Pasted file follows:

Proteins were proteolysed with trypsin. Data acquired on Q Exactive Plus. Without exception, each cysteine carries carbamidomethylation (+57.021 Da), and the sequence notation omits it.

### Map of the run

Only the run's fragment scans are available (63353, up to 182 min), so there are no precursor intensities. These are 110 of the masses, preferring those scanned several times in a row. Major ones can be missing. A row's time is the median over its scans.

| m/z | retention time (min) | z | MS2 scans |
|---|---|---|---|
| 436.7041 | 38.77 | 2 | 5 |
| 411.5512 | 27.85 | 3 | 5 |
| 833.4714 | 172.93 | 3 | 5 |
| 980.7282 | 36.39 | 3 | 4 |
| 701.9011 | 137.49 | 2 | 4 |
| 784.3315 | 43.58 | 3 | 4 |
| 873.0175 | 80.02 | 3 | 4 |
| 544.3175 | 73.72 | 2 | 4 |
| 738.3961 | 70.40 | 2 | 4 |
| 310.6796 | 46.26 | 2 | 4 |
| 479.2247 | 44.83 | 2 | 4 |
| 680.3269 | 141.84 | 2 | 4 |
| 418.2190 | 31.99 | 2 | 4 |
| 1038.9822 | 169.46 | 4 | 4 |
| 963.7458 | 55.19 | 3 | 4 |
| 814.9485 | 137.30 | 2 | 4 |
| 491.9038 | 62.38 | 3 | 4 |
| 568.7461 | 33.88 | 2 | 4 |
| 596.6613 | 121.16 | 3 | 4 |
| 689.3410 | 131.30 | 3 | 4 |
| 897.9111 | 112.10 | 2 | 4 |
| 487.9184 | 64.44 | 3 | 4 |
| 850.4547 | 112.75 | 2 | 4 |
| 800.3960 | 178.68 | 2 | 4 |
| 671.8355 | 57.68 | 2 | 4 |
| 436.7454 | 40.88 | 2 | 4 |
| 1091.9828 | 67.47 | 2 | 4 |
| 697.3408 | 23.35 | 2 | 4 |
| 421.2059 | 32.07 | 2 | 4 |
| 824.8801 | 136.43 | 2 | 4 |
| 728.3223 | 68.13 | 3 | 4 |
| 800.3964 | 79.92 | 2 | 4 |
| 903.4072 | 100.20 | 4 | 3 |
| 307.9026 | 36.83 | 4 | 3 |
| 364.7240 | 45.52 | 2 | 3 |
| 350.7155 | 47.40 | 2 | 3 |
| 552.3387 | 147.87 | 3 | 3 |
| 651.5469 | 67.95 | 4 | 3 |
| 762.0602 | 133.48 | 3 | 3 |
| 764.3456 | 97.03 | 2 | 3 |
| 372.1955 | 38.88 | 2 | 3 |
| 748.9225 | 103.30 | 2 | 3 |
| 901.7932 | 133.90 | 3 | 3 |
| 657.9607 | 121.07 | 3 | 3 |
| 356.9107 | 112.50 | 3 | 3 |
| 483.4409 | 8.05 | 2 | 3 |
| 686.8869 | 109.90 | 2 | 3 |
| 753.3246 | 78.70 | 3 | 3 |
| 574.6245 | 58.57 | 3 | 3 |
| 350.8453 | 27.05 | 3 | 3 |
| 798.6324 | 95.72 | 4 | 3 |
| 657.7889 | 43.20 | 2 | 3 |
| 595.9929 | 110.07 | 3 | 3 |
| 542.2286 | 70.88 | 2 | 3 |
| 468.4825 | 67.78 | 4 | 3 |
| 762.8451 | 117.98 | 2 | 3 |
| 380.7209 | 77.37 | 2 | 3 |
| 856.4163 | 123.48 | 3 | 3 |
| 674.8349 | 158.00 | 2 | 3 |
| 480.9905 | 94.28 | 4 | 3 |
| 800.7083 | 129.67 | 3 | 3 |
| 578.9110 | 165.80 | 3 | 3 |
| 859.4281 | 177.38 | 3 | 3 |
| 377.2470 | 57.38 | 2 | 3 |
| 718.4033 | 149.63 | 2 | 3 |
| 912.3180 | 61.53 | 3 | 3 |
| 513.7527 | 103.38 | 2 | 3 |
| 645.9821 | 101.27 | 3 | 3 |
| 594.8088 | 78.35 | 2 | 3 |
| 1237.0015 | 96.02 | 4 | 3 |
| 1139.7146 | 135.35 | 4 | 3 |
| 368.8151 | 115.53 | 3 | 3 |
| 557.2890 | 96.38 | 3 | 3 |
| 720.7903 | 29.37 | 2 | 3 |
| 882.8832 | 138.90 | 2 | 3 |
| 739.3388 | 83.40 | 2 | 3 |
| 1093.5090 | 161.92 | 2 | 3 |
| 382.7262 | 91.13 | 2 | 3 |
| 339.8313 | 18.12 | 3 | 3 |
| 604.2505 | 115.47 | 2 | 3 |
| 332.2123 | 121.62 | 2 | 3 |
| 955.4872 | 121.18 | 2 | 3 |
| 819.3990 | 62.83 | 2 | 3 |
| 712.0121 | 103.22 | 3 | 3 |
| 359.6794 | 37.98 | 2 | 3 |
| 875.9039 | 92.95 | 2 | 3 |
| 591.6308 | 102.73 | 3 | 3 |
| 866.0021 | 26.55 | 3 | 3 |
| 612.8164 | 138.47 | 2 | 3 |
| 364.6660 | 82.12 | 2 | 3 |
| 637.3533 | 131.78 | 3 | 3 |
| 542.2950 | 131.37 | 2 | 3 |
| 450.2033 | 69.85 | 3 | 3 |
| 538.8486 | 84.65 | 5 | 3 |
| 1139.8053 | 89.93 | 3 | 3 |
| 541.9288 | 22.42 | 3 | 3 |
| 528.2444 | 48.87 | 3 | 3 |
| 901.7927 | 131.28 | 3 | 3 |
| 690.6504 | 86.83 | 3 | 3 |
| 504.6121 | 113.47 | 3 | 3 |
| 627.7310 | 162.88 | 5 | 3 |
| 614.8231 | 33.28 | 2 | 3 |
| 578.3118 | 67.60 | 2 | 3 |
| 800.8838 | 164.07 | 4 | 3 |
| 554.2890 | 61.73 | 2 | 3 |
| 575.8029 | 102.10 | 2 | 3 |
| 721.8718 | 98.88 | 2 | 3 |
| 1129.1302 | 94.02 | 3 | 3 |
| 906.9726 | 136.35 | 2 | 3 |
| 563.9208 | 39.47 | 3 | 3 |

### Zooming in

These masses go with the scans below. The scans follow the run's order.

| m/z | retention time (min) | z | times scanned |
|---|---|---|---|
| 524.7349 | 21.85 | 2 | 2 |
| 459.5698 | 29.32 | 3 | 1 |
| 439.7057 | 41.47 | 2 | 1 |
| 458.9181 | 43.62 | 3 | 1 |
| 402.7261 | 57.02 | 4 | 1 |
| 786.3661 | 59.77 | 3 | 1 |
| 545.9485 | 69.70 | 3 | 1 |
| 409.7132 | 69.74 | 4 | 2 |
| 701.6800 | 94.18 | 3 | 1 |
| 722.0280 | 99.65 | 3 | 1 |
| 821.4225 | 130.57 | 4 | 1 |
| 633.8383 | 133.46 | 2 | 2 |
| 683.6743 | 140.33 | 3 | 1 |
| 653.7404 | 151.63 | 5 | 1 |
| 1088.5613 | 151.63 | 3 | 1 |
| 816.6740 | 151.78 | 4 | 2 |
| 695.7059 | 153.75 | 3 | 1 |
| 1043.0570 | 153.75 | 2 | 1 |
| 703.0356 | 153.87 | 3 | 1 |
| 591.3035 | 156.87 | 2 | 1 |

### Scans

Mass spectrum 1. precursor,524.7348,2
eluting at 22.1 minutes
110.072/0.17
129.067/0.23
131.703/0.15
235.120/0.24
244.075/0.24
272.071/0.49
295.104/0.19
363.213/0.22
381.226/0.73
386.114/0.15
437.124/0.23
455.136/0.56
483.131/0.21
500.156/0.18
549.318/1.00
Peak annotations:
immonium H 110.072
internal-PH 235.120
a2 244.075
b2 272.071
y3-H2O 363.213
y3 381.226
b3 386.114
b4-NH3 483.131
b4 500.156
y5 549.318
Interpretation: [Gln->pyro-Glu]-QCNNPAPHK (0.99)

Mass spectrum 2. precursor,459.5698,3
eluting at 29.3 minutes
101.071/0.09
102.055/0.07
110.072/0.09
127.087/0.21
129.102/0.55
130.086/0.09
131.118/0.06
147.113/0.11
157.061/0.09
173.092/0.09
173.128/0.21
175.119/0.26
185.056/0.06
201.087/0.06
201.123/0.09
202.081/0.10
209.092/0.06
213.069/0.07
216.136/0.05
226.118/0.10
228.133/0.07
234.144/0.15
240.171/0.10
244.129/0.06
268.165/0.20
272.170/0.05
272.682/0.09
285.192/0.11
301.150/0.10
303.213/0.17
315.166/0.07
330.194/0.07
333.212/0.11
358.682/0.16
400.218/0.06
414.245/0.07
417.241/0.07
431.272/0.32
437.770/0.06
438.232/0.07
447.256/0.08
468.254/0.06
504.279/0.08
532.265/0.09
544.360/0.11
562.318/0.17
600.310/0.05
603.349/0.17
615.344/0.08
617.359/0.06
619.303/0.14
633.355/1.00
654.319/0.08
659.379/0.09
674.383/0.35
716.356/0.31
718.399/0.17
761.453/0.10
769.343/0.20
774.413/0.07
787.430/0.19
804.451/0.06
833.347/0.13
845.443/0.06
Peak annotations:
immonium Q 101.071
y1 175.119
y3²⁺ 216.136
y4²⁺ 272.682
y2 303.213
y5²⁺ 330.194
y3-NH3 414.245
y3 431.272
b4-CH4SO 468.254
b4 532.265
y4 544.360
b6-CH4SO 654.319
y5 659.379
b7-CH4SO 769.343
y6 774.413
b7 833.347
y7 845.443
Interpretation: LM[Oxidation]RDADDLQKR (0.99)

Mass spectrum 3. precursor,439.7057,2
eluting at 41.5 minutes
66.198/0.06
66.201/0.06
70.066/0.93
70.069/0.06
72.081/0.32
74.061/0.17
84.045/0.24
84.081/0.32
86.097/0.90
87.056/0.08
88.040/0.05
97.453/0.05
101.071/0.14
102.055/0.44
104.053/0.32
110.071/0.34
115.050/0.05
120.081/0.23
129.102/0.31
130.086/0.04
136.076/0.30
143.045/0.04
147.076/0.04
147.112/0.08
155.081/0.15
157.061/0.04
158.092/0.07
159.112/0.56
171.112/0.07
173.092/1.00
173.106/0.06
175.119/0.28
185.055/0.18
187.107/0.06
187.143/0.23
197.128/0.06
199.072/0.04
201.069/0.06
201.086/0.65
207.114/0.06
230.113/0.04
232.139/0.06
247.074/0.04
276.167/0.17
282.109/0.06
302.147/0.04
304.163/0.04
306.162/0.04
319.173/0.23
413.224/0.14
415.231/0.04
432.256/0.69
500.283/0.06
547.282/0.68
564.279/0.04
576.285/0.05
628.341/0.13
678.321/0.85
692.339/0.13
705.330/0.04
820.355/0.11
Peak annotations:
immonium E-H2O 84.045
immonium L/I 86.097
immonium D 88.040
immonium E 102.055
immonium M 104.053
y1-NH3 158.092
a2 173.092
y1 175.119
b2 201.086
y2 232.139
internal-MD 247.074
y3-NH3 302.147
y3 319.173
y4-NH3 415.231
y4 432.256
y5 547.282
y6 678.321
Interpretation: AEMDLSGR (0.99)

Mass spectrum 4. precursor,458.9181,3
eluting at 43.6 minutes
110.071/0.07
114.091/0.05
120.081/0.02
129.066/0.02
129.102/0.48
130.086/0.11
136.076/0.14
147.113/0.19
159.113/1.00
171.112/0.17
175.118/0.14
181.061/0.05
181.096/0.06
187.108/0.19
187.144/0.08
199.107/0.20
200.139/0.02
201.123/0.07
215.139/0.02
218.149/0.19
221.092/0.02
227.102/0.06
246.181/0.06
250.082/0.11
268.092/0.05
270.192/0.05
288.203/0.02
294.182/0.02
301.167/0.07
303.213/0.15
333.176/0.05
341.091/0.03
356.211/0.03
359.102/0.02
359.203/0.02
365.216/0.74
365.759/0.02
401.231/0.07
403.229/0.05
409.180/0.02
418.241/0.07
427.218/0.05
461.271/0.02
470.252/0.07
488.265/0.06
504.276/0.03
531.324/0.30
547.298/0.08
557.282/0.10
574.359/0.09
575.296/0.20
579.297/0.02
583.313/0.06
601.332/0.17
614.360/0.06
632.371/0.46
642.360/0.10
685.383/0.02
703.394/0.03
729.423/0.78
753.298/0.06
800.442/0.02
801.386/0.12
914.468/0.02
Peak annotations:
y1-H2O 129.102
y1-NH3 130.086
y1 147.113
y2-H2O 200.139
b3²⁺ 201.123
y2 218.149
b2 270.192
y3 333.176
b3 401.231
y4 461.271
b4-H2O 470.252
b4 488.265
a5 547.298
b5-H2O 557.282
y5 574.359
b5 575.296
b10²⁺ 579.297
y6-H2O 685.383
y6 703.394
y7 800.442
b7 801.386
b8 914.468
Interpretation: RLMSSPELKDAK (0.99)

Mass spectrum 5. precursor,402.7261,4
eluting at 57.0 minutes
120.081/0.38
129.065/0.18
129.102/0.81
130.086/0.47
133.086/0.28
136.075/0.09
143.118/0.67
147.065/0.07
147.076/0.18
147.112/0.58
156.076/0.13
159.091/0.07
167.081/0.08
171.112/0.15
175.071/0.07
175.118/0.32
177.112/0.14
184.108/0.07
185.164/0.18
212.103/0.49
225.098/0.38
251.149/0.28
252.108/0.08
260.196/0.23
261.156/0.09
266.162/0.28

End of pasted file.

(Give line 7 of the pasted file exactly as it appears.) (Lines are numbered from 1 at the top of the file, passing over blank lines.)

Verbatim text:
| 411.5512 | 27.85 | 3 | 5 |